“Now that I’m happy with the results I’ve been making them more often for my family. I recently made a gordita de frijoles y queso, some with tinga, and another with shredded chicken in chipotle sauce. This is the ultimate comida de pobre because you can add anything you have in your fridge, and it’s a delicious and filling meal. It’s comida de pobre but feels like a treat so I’ll be making these weekly, perhaps at the end of the week when it’s time to clean my fridge and I can use whatever I have on hand.”

Mexican comida de pobre is a term her grandmother coined for what she called ”poor-people food,” traditional Mexican dishes made with the least amount of simple and accessible ingredients. Think beans, onion, corn, chiles. The point was to affordably feed a traditional, soul-satisfying meal to a big group, like their family. To try more of Abuelita Elisa’s and Vivi’s comida de pobre favorite dishes, check out their recipes, including: Abuelita’s homemade frijoles, Michoacan-style red echiladas with queso fresco and onion; breakfast burrito with sausage and egg; and this crazy-good creamy poblano pasta bake — what her family calls “green spaghetti” that’s topped with a salsa Vivi describes, using all caps, as “LIQUID GOLD!”

Bottom line, says Vivi: Please try these gorditas at home. You will love them, she promises. ”Give this recipe a try, and once you get the hang of it, you’ll be making these by the dozen!” Vivi says. ”These are a perfect end-of-the-week meal because you can add whatever you have in your fridge and give your leftovers some life.”

Ready to Try Gorditas, Vivi’s homage to La Chiquita and her Grandparents?

Gorditas with Beans & Queso, Like the Ones at Chicago’s La Chiquita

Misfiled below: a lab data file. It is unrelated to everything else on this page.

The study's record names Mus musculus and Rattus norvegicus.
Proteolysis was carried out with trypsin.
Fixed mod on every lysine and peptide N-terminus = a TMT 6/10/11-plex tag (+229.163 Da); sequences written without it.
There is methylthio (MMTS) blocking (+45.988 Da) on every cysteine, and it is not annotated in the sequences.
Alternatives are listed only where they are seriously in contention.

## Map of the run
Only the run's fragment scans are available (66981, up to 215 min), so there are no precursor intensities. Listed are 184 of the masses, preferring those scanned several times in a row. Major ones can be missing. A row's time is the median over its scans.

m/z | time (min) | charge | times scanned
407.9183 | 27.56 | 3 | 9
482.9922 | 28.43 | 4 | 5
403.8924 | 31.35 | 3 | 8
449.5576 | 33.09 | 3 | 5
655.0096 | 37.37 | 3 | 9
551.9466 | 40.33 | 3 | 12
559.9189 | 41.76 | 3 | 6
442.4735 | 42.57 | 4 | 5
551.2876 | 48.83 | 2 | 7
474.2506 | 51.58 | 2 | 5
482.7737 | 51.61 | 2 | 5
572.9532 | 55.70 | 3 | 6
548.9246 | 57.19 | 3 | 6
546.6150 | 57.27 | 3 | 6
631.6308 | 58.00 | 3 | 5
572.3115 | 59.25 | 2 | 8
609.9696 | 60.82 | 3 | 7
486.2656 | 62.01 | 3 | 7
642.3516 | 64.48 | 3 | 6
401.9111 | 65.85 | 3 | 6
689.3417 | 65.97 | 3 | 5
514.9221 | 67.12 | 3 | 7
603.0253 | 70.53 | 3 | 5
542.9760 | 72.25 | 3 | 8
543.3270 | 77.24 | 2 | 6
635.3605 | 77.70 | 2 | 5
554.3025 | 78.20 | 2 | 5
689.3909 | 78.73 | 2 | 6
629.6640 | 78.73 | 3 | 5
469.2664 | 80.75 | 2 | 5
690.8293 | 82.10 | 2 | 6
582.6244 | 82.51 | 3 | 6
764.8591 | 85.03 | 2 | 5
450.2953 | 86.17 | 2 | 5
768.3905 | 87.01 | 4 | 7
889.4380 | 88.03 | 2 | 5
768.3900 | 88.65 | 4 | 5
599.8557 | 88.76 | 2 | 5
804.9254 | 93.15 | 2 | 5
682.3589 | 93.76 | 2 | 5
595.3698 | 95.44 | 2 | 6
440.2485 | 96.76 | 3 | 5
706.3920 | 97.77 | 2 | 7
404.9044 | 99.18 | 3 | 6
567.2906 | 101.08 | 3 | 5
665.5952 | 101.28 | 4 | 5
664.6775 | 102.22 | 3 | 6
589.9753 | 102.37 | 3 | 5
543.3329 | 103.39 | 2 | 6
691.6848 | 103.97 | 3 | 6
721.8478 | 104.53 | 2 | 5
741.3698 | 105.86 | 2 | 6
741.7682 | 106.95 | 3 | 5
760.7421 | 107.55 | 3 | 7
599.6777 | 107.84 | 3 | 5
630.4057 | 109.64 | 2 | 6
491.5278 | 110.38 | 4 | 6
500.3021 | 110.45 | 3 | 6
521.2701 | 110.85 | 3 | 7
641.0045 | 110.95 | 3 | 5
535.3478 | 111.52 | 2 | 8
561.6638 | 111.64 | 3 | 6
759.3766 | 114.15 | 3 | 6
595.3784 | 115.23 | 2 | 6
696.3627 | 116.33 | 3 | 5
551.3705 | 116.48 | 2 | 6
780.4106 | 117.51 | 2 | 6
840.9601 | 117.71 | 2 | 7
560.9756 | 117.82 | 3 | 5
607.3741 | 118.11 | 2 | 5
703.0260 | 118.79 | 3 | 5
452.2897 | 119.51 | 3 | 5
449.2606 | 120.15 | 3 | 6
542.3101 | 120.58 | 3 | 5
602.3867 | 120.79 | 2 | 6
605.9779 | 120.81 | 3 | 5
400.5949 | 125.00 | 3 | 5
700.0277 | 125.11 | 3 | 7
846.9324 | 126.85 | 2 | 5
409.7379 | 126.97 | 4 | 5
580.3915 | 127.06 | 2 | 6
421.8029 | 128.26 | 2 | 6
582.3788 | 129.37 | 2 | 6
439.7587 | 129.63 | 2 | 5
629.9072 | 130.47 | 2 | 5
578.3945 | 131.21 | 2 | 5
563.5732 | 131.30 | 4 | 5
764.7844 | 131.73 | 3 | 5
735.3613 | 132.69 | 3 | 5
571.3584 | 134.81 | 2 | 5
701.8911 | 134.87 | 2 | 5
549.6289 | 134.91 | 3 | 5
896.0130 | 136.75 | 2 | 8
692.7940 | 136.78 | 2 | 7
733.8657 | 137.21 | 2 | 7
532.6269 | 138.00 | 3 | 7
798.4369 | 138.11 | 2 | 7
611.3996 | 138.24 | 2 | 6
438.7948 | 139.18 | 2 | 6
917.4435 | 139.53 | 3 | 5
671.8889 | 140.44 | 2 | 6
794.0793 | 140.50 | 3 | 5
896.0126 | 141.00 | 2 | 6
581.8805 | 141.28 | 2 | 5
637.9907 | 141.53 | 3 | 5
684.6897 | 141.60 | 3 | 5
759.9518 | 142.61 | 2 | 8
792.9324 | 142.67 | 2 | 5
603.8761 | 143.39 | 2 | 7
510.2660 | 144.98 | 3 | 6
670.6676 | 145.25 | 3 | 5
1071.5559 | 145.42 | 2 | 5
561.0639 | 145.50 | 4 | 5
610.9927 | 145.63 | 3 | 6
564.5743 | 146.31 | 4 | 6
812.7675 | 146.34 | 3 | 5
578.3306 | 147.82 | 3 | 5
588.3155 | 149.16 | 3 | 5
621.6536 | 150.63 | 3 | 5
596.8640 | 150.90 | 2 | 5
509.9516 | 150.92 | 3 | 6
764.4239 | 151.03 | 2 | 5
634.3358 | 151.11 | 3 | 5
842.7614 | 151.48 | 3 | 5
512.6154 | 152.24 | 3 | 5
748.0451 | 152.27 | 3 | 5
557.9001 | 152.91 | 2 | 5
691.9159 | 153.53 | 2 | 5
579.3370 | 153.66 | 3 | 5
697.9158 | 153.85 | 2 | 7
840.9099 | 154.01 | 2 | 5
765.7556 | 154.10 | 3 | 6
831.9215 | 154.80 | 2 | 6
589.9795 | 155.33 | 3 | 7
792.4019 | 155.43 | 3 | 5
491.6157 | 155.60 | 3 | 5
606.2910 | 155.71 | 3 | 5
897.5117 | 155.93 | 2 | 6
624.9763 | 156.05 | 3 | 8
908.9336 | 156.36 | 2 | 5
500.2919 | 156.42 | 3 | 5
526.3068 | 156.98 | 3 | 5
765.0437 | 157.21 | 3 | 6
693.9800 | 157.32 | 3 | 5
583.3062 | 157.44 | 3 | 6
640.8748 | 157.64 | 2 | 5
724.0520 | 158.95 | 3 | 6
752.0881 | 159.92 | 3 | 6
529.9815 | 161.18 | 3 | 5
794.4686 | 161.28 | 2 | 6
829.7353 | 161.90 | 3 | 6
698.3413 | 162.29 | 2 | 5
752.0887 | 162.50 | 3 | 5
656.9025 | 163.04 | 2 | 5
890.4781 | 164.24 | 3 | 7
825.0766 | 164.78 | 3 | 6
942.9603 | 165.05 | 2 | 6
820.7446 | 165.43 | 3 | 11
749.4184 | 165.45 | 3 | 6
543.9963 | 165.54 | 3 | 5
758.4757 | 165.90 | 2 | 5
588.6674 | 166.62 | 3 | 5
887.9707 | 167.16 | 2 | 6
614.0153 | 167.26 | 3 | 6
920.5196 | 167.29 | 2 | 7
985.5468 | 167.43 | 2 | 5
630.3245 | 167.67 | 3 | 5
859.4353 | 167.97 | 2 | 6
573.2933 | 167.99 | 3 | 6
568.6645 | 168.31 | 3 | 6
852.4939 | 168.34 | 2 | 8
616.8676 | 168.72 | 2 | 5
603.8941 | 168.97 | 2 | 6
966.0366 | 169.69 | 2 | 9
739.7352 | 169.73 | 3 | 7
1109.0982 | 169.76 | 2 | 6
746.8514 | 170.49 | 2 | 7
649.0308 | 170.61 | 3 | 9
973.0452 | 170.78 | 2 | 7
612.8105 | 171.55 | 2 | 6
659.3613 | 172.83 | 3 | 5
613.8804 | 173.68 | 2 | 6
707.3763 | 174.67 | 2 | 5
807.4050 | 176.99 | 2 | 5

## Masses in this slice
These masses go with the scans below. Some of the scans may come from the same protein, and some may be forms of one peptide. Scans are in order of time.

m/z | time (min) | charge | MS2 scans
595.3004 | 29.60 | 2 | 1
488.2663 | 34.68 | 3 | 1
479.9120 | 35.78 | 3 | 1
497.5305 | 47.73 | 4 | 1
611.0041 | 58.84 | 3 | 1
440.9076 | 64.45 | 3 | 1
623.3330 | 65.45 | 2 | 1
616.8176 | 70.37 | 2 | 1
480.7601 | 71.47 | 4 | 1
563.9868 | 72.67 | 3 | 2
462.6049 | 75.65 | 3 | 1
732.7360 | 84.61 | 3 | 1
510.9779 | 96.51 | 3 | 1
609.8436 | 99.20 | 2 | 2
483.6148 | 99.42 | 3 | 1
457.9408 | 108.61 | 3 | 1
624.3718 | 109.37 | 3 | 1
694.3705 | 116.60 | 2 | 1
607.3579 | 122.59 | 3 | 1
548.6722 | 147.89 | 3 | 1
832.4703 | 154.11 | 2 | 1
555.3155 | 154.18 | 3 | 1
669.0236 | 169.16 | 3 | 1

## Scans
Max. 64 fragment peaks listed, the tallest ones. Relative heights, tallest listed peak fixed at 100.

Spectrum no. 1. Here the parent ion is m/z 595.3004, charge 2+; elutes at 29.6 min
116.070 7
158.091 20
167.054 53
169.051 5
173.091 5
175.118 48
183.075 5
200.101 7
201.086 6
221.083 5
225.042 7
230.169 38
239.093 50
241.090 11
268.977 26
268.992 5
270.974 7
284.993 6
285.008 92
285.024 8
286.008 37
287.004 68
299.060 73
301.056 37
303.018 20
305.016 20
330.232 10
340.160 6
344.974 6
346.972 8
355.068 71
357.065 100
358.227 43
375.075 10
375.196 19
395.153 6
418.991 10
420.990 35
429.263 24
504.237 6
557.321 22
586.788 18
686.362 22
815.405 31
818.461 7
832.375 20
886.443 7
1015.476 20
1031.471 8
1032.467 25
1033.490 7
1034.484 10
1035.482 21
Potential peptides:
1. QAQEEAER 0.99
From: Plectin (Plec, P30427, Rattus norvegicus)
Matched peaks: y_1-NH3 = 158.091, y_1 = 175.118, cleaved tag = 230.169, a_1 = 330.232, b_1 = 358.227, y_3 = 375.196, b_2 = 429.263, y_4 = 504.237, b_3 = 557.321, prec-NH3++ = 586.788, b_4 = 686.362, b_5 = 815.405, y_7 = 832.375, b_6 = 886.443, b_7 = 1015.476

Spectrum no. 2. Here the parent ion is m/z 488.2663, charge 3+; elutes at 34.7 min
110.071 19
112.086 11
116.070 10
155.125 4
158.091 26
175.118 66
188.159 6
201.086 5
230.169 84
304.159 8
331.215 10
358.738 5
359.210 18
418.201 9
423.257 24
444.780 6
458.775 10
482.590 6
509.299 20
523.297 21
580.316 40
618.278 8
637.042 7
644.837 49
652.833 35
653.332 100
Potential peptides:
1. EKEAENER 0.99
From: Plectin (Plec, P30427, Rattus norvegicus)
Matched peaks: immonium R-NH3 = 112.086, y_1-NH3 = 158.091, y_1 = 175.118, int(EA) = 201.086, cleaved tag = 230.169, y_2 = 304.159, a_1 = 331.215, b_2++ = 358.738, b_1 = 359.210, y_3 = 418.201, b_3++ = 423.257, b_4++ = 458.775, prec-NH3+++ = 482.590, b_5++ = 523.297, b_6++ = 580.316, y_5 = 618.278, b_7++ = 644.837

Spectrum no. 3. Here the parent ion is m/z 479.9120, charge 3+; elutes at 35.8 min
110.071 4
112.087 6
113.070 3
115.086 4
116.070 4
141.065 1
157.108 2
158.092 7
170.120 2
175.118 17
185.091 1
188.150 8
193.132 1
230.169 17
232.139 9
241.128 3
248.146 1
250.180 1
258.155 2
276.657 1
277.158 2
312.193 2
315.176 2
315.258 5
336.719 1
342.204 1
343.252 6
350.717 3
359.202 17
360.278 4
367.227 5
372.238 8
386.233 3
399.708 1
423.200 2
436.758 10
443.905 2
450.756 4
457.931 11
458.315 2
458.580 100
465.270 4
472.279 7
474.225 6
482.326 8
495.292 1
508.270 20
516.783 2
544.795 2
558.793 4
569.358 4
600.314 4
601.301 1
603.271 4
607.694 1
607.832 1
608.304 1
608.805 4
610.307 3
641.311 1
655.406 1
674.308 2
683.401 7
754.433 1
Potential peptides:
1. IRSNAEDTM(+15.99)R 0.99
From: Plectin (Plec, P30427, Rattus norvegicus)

Recipe by Vivi Abeja
5.0 from 3 votes
Cuisine: Mexican

6 to 8

Prep time


Cooking time




  • 2 cups Maseca masa harina

  • 2 cups warm water

  • 1 tsp salt

  • 16 oz can refried beans, or homemade from Vivi’s recipe

  • 2 cups Queso quesadilla or chihuahua cheese


  • Place the Maseca masa harina and salt in a large bowl. Mix together.
  • Heat about 3 cups water and set aside. (You may need extra water to smooth the gorditas once shaped.) Add 1 cup of water to the masa harina and salt mixture. Start to work the masa with your hands, blending and hydrating the masa.
  • Slowly add the second cup of warm water. Mix until well combined and the masa is hydrated.
  • Knead for about 7 to 10 minutes. The dough should be moist and not stick to your hands. Test the dough by rolling a small ball and pressing into it with your finger. If it cracks, it needs more water.
  • Cover the bowl with a kitchen towel and set it aside to rest for 15 minutes.
  • While the dough is resting, warm up your refried beans (either from a can or homemade from this recipe from Vivi) on the stove.
  • After 15 minutes, when the dough has rested, roll about 1/4 cup of the masa into a ball. Flatten it between your palms. It should be thicker than a tortilla but not too thick or the inside won’t fully cook when you cook it.
  • Preheat a comal or cast-iron pan over medium-high heat. Spray it with a little bit of vegetable oil.
  • Smooth out any cracks on the edges of each gordita. If there are too many cracks in your dough, add a little bit of water and smooth them out.
  • Lay the gordita on the hot surface and let it cook for about 2 minutes. When you start to see the masa is cooking from the edges and it’s gotten some color underneath, flip your gordita.
  • Continue to cook the other side of your gordita until you again get a nice golden color. Flip as needed until both sides are nice and toasted. Once you start to see your gordita start to puff up, you know its inside is cooked and you can remove it from the hot surface.
  • Slice the gordita open just enough to be able to fill it with warm beans and cheese. Stuff the pocket and return the gordita to the comal to toast it until the cheese melts.
  • Here’s Vivi’s special trick. Sprinkle some cheese on the outside of the gordita and place it back on the medium-hot comal or cast-iron pan. Let it cook for about 30 seconds to a crispy, medium-brown texture. ”This gives that extra cheese crunch and flavor on the outside of the gordita,” says Vivi, adding: ”Enjoy while hot and with salsa!”


  • Be sure to serve this with salsa, either store-bought or homemade. Here is one of Vivi’s favorite red salsa recipes. 😍
  • This recipe makes 6 normal-size gorditas or 8 smaller ones, which are Vivi’s go-to size. ”They’re pretty small the ones I make. I like them kinda mini,” she explains.